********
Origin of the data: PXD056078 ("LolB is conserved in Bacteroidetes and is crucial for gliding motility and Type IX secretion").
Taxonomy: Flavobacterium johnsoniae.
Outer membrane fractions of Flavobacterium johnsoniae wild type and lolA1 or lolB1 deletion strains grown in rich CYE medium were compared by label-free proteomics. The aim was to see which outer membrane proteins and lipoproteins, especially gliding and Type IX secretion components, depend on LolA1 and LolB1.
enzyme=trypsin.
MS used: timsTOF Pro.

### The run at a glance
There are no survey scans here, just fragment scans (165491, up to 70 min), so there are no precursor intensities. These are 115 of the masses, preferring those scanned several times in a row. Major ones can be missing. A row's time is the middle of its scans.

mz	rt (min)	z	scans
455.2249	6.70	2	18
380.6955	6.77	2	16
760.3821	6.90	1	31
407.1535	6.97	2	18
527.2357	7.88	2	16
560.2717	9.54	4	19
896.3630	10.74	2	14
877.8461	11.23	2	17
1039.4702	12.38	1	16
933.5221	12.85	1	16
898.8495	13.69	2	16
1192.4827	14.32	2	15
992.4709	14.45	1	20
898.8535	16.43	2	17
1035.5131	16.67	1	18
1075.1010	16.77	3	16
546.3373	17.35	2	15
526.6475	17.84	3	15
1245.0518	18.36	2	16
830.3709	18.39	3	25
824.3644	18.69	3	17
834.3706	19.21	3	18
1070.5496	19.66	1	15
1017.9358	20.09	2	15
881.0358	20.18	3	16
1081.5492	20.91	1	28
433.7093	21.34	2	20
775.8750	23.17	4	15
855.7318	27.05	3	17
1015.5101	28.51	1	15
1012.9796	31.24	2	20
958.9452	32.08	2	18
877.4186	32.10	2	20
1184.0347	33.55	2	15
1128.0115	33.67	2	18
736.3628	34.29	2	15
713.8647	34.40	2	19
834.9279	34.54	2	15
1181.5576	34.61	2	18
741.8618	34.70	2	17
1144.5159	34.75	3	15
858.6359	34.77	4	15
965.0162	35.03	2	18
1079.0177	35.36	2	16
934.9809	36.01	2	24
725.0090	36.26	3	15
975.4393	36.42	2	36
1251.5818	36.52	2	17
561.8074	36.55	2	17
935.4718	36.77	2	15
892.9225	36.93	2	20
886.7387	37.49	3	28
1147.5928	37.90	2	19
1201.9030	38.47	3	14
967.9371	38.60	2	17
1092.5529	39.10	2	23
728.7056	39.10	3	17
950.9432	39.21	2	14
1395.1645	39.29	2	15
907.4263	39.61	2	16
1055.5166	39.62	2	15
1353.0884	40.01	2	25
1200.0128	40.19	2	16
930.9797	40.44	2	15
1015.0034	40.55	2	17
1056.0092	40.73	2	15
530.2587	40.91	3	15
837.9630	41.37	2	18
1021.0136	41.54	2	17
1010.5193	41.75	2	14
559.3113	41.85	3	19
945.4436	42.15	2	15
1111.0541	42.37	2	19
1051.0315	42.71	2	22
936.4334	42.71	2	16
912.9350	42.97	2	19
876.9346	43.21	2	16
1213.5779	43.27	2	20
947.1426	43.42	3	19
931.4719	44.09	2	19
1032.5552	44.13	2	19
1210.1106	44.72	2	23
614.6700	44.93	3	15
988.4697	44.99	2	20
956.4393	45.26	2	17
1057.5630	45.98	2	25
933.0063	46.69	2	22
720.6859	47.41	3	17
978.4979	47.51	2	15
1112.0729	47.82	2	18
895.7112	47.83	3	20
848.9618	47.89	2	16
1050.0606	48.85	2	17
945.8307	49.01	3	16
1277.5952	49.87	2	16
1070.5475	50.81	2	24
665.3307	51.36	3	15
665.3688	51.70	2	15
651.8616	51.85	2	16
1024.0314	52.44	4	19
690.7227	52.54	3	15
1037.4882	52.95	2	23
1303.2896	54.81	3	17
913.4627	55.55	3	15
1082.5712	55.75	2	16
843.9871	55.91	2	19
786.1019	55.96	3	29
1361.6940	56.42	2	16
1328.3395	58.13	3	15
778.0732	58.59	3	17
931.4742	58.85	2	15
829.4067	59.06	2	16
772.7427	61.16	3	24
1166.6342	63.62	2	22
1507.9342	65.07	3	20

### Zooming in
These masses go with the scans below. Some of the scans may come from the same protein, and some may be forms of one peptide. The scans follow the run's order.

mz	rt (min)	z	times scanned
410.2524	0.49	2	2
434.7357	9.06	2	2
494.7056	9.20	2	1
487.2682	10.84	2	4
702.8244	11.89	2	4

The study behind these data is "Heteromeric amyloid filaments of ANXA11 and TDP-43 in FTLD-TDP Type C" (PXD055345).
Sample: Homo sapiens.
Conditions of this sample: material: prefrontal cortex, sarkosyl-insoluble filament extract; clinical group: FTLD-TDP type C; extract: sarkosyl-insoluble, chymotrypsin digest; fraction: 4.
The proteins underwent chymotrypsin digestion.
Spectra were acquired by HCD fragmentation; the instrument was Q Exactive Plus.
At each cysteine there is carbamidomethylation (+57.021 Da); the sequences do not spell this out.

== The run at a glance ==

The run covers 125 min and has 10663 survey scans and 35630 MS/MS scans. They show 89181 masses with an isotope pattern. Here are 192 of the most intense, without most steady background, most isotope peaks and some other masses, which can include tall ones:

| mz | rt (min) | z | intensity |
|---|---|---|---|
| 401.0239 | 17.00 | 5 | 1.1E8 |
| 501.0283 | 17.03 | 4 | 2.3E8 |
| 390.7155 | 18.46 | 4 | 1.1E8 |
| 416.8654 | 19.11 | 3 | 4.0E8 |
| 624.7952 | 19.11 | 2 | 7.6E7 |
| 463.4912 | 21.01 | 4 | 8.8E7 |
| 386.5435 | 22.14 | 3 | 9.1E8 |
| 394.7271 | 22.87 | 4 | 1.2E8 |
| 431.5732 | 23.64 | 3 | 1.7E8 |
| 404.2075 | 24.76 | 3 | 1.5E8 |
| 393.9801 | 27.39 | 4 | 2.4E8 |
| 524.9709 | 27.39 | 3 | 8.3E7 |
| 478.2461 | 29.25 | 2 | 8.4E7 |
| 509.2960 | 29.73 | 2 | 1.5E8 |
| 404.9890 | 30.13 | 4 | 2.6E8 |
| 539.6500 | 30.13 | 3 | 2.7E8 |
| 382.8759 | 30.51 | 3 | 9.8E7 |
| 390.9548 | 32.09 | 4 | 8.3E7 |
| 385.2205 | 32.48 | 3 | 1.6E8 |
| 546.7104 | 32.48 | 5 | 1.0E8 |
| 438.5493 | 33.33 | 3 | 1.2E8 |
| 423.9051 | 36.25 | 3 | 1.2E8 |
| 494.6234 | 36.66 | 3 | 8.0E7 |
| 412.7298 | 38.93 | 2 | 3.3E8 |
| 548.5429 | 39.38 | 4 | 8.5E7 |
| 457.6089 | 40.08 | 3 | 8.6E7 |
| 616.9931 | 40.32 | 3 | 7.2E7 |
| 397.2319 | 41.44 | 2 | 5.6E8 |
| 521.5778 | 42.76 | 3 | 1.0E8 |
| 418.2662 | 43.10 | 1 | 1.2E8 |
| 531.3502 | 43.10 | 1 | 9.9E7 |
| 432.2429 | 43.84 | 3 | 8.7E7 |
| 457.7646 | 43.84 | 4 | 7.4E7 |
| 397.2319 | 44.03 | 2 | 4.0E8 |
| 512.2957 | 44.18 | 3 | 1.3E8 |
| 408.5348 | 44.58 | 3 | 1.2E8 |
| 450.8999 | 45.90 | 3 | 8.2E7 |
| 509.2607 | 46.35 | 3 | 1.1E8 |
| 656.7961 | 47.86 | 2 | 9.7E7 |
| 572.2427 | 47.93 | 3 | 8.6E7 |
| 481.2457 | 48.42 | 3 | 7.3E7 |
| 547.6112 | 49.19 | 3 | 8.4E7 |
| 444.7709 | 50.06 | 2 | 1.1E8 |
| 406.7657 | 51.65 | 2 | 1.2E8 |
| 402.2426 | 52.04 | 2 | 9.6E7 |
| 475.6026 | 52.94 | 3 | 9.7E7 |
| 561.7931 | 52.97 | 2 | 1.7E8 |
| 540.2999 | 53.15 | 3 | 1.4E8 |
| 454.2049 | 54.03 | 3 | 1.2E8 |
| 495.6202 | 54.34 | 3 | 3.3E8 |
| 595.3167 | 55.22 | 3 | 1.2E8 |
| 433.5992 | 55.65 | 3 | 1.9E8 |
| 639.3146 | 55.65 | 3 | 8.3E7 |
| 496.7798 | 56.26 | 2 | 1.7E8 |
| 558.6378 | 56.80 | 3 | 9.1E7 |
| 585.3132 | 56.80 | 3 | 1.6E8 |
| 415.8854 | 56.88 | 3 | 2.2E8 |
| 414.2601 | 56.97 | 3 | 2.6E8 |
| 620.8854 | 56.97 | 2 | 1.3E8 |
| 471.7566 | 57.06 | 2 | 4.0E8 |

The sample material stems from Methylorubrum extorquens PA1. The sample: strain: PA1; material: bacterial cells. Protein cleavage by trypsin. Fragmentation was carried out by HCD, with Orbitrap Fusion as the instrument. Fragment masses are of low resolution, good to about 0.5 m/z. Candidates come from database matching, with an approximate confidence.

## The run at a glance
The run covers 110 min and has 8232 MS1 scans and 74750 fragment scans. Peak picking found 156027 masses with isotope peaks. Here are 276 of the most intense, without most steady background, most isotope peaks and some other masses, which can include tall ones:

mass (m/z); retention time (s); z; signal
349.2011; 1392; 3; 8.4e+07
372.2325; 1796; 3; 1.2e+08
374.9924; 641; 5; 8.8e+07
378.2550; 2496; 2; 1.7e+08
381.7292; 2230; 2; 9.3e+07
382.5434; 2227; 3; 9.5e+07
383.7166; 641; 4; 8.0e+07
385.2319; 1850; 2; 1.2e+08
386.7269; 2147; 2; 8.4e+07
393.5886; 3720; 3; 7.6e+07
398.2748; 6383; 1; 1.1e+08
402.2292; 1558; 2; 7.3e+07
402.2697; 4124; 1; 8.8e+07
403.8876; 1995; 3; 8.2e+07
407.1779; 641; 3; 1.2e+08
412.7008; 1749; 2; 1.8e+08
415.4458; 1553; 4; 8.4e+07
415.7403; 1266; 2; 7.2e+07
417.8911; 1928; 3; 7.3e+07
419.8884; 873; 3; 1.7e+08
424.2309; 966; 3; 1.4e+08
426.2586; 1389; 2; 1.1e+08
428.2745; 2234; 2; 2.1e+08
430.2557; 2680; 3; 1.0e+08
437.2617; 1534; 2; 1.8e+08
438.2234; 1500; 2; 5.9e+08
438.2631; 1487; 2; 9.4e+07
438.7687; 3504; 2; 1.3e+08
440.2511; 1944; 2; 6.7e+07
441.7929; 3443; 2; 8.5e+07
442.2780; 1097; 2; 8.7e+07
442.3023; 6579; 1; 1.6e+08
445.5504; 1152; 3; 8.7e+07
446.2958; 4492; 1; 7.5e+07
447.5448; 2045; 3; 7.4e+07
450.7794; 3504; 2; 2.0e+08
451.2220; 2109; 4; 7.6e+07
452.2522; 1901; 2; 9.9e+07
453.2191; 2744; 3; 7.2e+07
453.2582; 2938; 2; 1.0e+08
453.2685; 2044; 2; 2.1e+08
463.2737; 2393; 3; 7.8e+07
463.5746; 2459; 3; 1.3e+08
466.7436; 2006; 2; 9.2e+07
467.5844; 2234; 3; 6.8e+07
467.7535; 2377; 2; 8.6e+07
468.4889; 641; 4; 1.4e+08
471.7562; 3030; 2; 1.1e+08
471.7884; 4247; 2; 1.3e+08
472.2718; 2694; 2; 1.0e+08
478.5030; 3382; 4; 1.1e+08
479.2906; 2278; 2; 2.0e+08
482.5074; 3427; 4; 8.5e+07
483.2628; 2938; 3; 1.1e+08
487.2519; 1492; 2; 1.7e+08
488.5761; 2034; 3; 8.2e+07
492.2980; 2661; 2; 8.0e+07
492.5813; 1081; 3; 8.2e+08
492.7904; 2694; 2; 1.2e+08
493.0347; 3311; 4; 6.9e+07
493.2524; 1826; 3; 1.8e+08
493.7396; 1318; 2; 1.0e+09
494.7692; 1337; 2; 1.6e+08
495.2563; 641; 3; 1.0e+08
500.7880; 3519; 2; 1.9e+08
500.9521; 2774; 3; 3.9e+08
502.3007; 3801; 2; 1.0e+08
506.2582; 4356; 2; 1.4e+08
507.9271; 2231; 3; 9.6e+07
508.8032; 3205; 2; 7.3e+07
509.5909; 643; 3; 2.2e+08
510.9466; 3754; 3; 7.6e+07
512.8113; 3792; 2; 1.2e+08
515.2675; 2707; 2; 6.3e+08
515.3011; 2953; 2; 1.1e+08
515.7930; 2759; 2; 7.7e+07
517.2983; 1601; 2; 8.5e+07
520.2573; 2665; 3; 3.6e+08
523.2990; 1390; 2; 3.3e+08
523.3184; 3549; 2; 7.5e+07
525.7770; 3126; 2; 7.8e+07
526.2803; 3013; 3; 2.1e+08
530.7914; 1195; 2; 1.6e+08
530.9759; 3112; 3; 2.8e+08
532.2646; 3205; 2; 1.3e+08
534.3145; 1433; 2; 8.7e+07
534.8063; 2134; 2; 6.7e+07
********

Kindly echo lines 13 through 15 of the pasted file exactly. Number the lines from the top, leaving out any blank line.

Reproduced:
527.2357	7.88	2	16
560.2717	9.54	4	19
896.3630	10.74	2	14